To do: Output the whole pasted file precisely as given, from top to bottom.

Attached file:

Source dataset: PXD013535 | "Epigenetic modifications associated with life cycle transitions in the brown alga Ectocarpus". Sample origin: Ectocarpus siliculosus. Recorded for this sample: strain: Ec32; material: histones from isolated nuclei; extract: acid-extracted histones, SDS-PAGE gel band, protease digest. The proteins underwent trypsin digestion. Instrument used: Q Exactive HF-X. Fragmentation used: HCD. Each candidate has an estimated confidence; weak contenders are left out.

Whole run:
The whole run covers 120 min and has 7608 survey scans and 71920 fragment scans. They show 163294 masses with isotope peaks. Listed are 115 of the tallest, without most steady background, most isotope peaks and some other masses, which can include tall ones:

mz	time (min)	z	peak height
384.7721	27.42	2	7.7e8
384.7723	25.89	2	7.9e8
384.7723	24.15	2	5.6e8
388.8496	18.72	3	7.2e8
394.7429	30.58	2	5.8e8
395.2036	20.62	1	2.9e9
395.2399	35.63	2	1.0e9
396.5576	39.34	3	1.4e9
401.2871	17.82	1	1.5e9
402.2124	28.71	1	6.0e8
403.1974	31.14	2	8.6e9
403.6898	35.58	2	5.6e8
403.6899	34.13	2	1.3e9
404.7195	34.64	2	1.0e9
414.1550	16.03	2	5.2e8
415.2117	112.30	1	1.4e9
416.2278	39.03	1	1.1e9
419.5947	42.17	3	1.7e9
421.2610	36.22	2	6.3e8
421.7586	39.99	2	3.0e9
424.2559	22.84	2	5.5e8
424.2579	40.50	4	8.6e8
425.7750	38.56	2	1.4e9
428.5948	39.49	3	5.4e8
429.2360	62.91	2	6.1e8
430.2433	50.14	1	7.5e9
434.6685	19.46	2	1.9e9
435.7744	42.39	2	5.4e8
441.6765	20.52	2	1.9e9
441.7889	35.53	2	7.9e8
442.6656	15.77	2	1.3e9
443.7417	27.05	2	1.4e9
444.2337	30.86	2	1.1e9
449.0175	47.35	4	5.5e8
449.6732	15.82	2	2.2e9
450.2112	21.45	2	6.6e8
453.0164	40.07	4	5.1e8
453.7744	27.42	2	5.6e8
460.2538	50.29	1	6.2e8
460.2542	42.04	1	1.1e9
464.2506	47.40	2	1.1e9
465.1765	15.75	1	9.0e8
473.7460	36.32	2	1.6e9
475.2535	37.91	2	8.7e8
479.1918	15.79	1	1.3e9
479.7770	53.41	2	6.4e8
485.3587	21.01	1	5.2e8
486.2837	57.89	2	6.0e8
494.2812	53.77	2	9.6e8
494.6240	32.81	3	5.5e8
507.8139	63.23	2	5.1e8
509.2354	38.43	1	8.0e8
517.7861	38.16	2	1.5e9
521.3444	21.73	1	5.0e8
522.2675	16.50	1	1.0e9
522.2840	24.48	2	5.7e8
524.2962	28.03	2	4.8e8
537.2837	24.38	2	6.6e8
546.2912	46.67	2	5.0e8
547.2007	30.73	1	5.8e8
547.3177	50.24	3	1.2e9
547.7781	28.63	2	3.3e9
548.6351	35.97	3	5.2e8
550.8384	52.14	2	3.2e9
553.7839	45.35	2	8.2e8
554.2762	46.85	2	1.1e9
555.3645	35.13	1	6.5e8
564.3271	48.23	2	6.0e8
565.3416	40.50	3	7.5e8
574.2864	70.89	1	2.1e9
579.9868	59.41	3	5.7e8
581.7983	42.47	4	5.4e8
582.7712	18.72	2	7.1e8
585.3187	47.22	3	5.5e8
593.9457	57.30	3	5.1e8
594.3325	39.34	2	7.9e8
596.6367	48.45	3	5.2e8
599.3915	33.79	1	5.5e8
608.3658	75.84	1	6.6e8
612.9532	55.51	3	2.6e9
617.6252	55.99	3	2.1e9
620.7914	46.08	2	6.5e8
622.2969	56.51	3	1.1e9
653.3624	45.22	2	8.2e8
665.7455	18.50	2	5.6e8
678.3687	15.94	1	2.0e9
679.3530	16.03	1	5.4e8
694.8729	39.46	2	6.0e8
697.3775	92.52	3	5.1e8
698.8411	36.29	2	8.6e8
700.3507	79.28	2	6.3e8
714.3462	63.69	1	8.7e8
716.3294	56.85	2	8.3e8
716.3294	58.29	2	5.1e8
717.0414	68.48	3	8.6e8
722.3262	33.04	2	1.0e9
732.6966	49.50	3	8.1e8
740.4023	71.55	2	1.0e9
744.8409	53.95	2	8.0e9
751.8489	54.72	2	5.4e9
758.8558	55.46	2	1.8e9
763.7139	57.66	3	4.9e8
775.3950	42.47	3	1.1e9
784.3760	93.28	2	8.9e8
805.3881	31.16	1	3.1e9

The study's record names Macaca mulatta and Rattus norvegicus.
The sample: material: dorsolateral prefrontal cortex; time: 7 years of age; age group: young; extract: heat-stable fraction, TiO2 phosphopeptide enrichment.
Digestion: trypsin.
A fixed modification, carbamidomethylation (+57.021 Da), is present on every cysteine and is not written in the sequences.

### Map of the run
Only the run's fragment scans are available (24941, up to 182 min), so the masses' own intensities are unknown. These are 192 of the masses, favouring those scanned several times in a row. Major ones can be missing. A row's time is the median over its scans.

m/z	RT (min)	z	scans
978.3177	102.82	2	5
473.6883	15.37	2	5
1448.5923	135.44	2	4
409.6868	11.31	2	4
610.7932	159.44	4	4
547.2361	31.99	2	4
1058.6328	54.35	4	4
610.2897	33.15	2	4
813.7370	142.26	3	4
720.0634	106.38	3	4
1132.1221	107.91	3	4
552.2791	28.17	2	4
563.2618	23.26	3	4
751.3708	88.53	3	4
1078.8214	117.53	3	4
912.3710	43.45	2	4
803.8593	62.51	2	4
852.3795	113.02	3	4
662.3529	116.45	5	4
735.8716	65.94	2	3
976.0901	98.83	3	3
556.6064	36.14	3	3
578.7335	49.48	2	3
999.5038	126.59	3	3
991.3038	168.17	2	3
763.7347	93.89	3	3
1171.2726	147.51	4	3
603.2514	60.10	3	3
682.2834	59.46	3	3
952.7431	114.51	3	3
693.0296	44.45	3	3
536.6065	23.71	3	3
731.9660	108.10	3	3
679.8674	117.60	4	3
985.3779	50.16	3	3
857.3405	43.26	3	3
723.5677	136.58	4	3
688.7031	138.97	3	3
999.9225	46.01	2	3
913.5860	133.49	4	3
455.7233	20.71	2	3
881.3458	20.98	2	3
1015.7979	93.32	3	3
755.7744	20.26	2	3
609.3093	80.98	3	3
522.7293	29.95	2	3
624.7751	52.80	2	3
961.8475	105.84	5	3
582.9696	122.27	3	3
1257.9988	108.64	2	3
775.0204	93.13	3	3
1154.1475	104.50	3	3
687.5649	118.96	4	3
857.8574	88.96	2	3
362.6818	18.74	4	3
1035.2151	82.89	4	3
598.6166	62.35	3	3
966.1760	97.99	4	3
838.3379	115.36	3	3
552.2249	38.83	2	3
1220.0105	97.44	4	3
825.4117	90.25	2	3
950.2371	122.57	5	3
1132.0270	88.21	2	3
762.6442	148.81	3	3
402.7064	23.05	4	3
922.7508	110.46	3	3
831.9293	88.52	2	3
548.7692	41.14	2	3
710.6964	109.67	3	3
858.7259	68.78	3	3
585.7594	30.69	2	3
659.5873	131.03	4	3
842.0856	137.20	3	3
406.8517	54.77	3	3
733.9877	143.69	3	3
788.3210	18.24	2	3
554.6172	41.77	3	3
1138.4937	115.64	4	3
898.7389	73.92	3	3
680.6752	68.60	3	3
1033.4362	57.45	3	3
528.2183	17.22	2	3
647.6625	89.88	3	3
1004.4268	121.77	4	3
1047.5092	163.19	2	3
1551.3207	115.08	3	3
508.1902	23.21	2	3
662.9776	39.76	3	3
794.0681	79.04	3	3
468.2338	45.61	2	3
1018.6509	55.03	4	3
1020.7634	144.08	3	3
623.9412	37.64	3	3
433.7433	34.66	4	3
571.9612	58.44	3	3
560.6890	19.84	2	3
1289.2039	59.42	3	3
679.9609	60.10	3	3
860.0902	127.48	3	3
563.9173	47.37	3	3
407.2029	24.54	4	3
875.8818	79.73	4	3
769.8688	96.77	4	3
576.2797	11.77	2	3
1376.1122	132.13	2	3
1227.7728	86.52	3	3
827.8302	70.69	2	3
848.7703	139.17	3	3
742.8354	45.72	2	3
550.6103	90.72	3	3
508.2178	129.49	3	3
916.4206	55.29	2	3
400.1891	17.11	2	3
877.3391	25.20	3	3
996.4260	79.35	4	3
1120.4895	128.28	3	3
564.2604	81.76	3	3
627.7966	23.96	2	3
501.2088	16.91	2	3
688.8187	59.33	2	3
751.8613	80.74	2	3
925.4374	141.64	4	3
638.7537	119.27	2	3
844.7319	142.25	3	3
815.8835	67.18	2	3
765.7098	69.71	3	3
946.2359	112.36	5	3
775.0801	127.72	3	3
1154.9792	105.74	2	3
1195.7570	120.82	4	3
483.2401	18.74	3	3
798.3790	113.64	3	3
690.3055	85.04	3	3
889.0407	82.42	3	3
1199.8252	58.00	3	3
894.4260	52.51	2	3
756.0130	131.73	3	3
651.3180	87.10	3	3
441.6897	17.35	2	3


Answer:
Source dataset: PXD013535 | "Epigenetic modifications associated with life cycle transitions in the brown alga Ectocarpus". Sample origin: Ectocarpus siliculosus. Recorded for this sample: strain: Ec32; material: histones from isolated nuclei; extract: acid-extracted histones, SDS-PAGE gel band, protease digest. The proteins underwent trypsin digestion. Instrument used: Q Exactive HF-X. Fragmentation used: HCD. Each candidate has an estimated confidence; weak contenders are left out.

Whole run:
The whole run covers 120 min and has 7608 survey scans and 71920 fragment scans. They show 163294 masses with isotope peaks. Listed are 115 of the tallest, without most steady background, most isotope peaks and some other masses, which can include tall ones:

mz	time (min)	z	peak height
384.7721	27.42	2	7.7e8
384.7723	25.89	2	7.9e8
384.7723	24.15	2	5.6e8
388.8496	18.72	3	7.2e8
394.7429	30.58	2	5.8e8
395.2036	20.62	1	2.9e9
395.2399	35.63	2	1.0e9
396.5576	39.34	3	1.4e9
401.2871	17.82	1	1.5e9
402.2124	28.71	1	6.0e8
403.1974	31.14	2	8.6e9
403.6898	35.58	2	5.6e8
403.6899	34.13	2	1.3e9
404.7195	34.64	2	1.0e9
414.1550	16.03	2	5.2e8
415.2117	112.30	1	1.4e9
416.2278	39.03	1	1.1e9
419.5947	42.17	3	1.7e9
421.2610	36.22	2	6.3e8
421.7586	39.99	2	3.0e9
424.2559	22.84	2	5.5e8
424.2579	40.50	4	8.6e8
425.7750	38.56	2	1.4e9
428.5948	39.49	3	5.4e8
429.2360	62.91	2	6.1e8
430.2433	50.14	1	7.5e9
434.6685	19.46	2	1.9e9
435.7744	42.39	2	5.4e8
441.6765	20.52	2	1.9e9
441.7889	35.53	2	7.9e8
442.6656	15.77	2	1.3e9
443.7417	27.05	2	1.4e9
444.2337	30.86	2	1.1e9
449.0175	47.35	4	5.5e8
449.6732	15.82	2	2.2e9
450.2112	21.45	2	6.6e8
453.0164	40.07	4	5.1e8
453.7744	27.42	2	5.6e8
460.2538	50.29	1	6.2e8
460.2542	42.04	1	1.1e9
464.2506	47.40	2	1.1e9
465.1765	15.75	1	9.0e8
473.7460	36.32	2	1.6e9
475.2535	37.91	2	8.7e8
479.1918	15.79	1	1.3e9
479.7770	53.41	2	6.4e8
485.3587	21.01	1	5.2e8
486.2837	57.89	2	6.0e8
494.2812	53.77	2	9.6e8
494.6240	32.81	3	5.5e8
507.8139	63.23	2	5.1e8
509.2354	38.43	1	8.0e8
517.7861	38.16	2	1.5e9
521.3444	21.73	1	5.0e8
522.2675	16.50	1	1.0e9
522.2840	24.48	2	5.7e8
524.2962	28.03	2	4.8e8
537.2837	24.38	2	6.6e8
546.2912	46.67	2	5.0e8
547.2007	30.73	1	5.8e8
547.3177	50.24	3	1.2e9
547.7781	28.63	2	3.3e9
548.6351	35.97	3	5.2e8
550.8384	52.14	2	3.2e9
553.7839	45.35	2	8.2e8
554.2762	46.85	2	1.1e9
555.3645	35.13	1	6.5e8
564.3271	48.23	2	6.0e8
565.3416	40.50	3	7.5e8
574.2864	70.89	1	2.1e9
579.9868	59.41	3	5.7e8
581.7983	42.47	4	5.4e8
582.7712	18.72	2	7.1e8
585.3187	47.22	3	5.5e8
593.9457	57.30	3	5.1e8
594.3325	39.34	2	7.9e8
596.6367	48.45	3	5.2e8
599.3915	33.79	1	5.5e8
608.3658	75.84	1	6.6e8
612.9532	55.51	3	2.6e9
617.6252	55.99	3	2.1e9
620.7914	46.08	2	6.5e8
622.2969	56.51	3	1.1e9
653.3624	45.22	2	8.2e8
665.7455	18.50	2	5.6e8
678.3687	15.94	1	2.0e9
679.3530	16.03	1	5.4e8
694.8729	39.46	2	6.0e8
697.3775	92.52	3	5.1e8
698.8411	36.29	2	8.6e8
700.3507	79.28	2	6.3e8
714.3462	63.69	1	8.7e8
716.3294	56.85	2	8.3e8
716.3294	58.29	2	5.1e8
717.0414	68.48	3	8.6e8
722.3262	33.04	2	1.0e9
732.6966	49.50	3	8.1e8
740.4023	71.55	2	1.0e9
744.8409	53.95	2	8.0e9
751.8489	54.72	2	5.4e9
758.8558	55.46	2	1.8e9
763.7139	57.66	3	4.9e8
775.3950	42.47	3	1.1e9
784.3760	93.28	2	8.9e8
805.3881	31.16	1	3.1e9

The study's record names Macaca mulatta and Rattus norvegicus.
The sample: material: dorsolateral prefrontal cortex; time: 7 years of age; age group: young; extract: heat-stable fraction, TiO2 phosphopeptide enrichment.
Digestion: trypsin.
A fixed modification, carbamidomethylation (+57.021 Da), is present on every cysteine and is not written in the sequences.

### Map of the run
Only the run's fragment scans are available (24941, up to 182 min), so the masses' own intensities are unknown. These are 192 of the masses, favouring those scanned several times in a row. Major ones can be missing. A row's time is the median over its scans.

m/z	RT (min)	z	scans
978.3177	102.82	2	5
473.6883	15.37	2	5
1448.5923	135.44	2	4
409.6868	11.31	2	4
610.7932	159.44	4	4
547.2361	31.99	2	4
1058.6328	54.35	4	4
610.2897	33.15	2	4
813.7370	142.26	3	4
720.0634	106.38	3	4
1132.1221	107.91	3	4
552.2791	28.17	2	4
563.2618	23.26	3	4
751.3708	88.53	3	4
1078.8214	117.53	3	4
912.3710	43.45	2	4
803.8593	62.51	2	4
852.3795	113.02	3	4
662.3529	116.45	5	4
735.8716	65.94	2	3
976.0901	98.83	3	3
556.6064	36.14	3	3
578.7335	49.48	2	3
999.5038	126.59	3	3
991.3038	168.17	2	3
763.7347	93.89	3	3
1171.2726	147.51	4	3
603.2514	60.10	3	3
682.2834	59.46	3	3
952.7431	114.51	3	3
693.0296	44.45	3	3
536.6065	23.71	3	3
731.9660	108.10	3	3
679.8674	117.60	4	3
985.3779	50.16	3	3
857.3405	43.26	3	3
723.5677	136.58	4	3
688.7031	138.97	3	3
999.9225	46.01	2	3
913.5860	133.49	4	3
455.7233	20.71	2	3
881.3458	20.98	2	3
1015.7979	93.32	3	3
755.7744	20.26	2	3
609.3093	80.98	3	3
522.7293	29.95	2	3
624.7751	52.80	2	3
961.8475	105.84	5	3
582.9696	122.27	3	3
1257.9988	108.64	2	3
775.0204	93.13	3	3
1154.1475	104.50	3	3
687.5649	118.96	4	3
857.8574	88.96	2	3
362.6818	18.74	4	3
1035.2151	82.89	4	3
598.6166	62.35	3	3
966.1760	97.99	4	3
838.3379	115.36	3	3
552.2249	38.83	2	3
1220.0105	97.44	4	3
825.4117	90.25	2	3
950.2371	122.57	5	3
1132.0270	88.21	2	3
762.6442	148.81	3	3
402.7064	23.05	4	3
922.7508	110.46	3	3
831.9293	88.52	2	3
548.7692	41.14	2	3
710.6964	109.67	3	3
858.7259	68.78	3	3
585.7594	30.69	2	3
659.5873	131.03	4	3
842.0856	137.20	3	3
406.8517	54.77	3	3
733.9877	143.69	3	3
788.3210	18.24	2	3
554.6172	41.77	3	3
1138.4937	115.64	4	3
898.7389	73.92	3	3
680.6752	68.60	3	3
1033.4362	57.45	3	3
528.2183	17.22	2	3
647.6625	89.88	3	3
1004.4268	121.77	4	3
1047.5092	163.19	2	3
1551.3207	115.08	3	3
508.1902	23.21	2	3
662.9776	39.76	3	3
794.0681	79.04	3	3
468.2338	45.61	2	3
1018.6509	55.03	4	3
1020.7634	144.08	3	3
623.9412	37.64	3	3
433.7433	34.66	4	3
571.9612	58.44	3	3
560.6890	19.84	2	3
1289.2039	59.42	3	3
679.9609	60.10	3	3
860.0902	127.48	3	3
563.9173	47.37	3	3
407.2029	24.54	4	3
875.8818	79.73	4	3
769.8688	96.77	4	3
576.2797	11.77	2	3
1376.1122	132.13	2	3
1227.7728	86.52	3	3
827.8302	70.69	2	3
848.7703	139.17	3	3
742.8354	45.72	2	3
550.6103	90.72	3	3
508.2178	129.49	3	3
916.4206	55.29	2	3
400.1891	17.11	2	3
877.3391	25.20	3	3
996.4260	79.35	4	3
1120.4895	128.28	3	3
564.2604	81.76	3	3
627.7966	23.96	2	3
501.2088	16.91	2	3
688.8187	59.33	2	3
751.8613	80.74	2	3
925.4374	141.64	4	3
638.7537	119.27	2	3
844.7319	142.25	3	3
815.8835	67.18	2	3
765.7098	69.71	3	3
946.2359	112.36	5	3
775.0801	127.72	3	3
1154.9792	105.74	2	3
1195.7570	120.82	4	3
483.2401	18.74	3	3
798.3790	113.64	3	3
690.3055	85.04	3	3
889.0407	82.42	3	3
1199.8252	58.00	3	3
894.4260	52.51	2	3
756.0130	131.73	3	3
651.3180	87.10	3	3
441.6897	17.35	2	3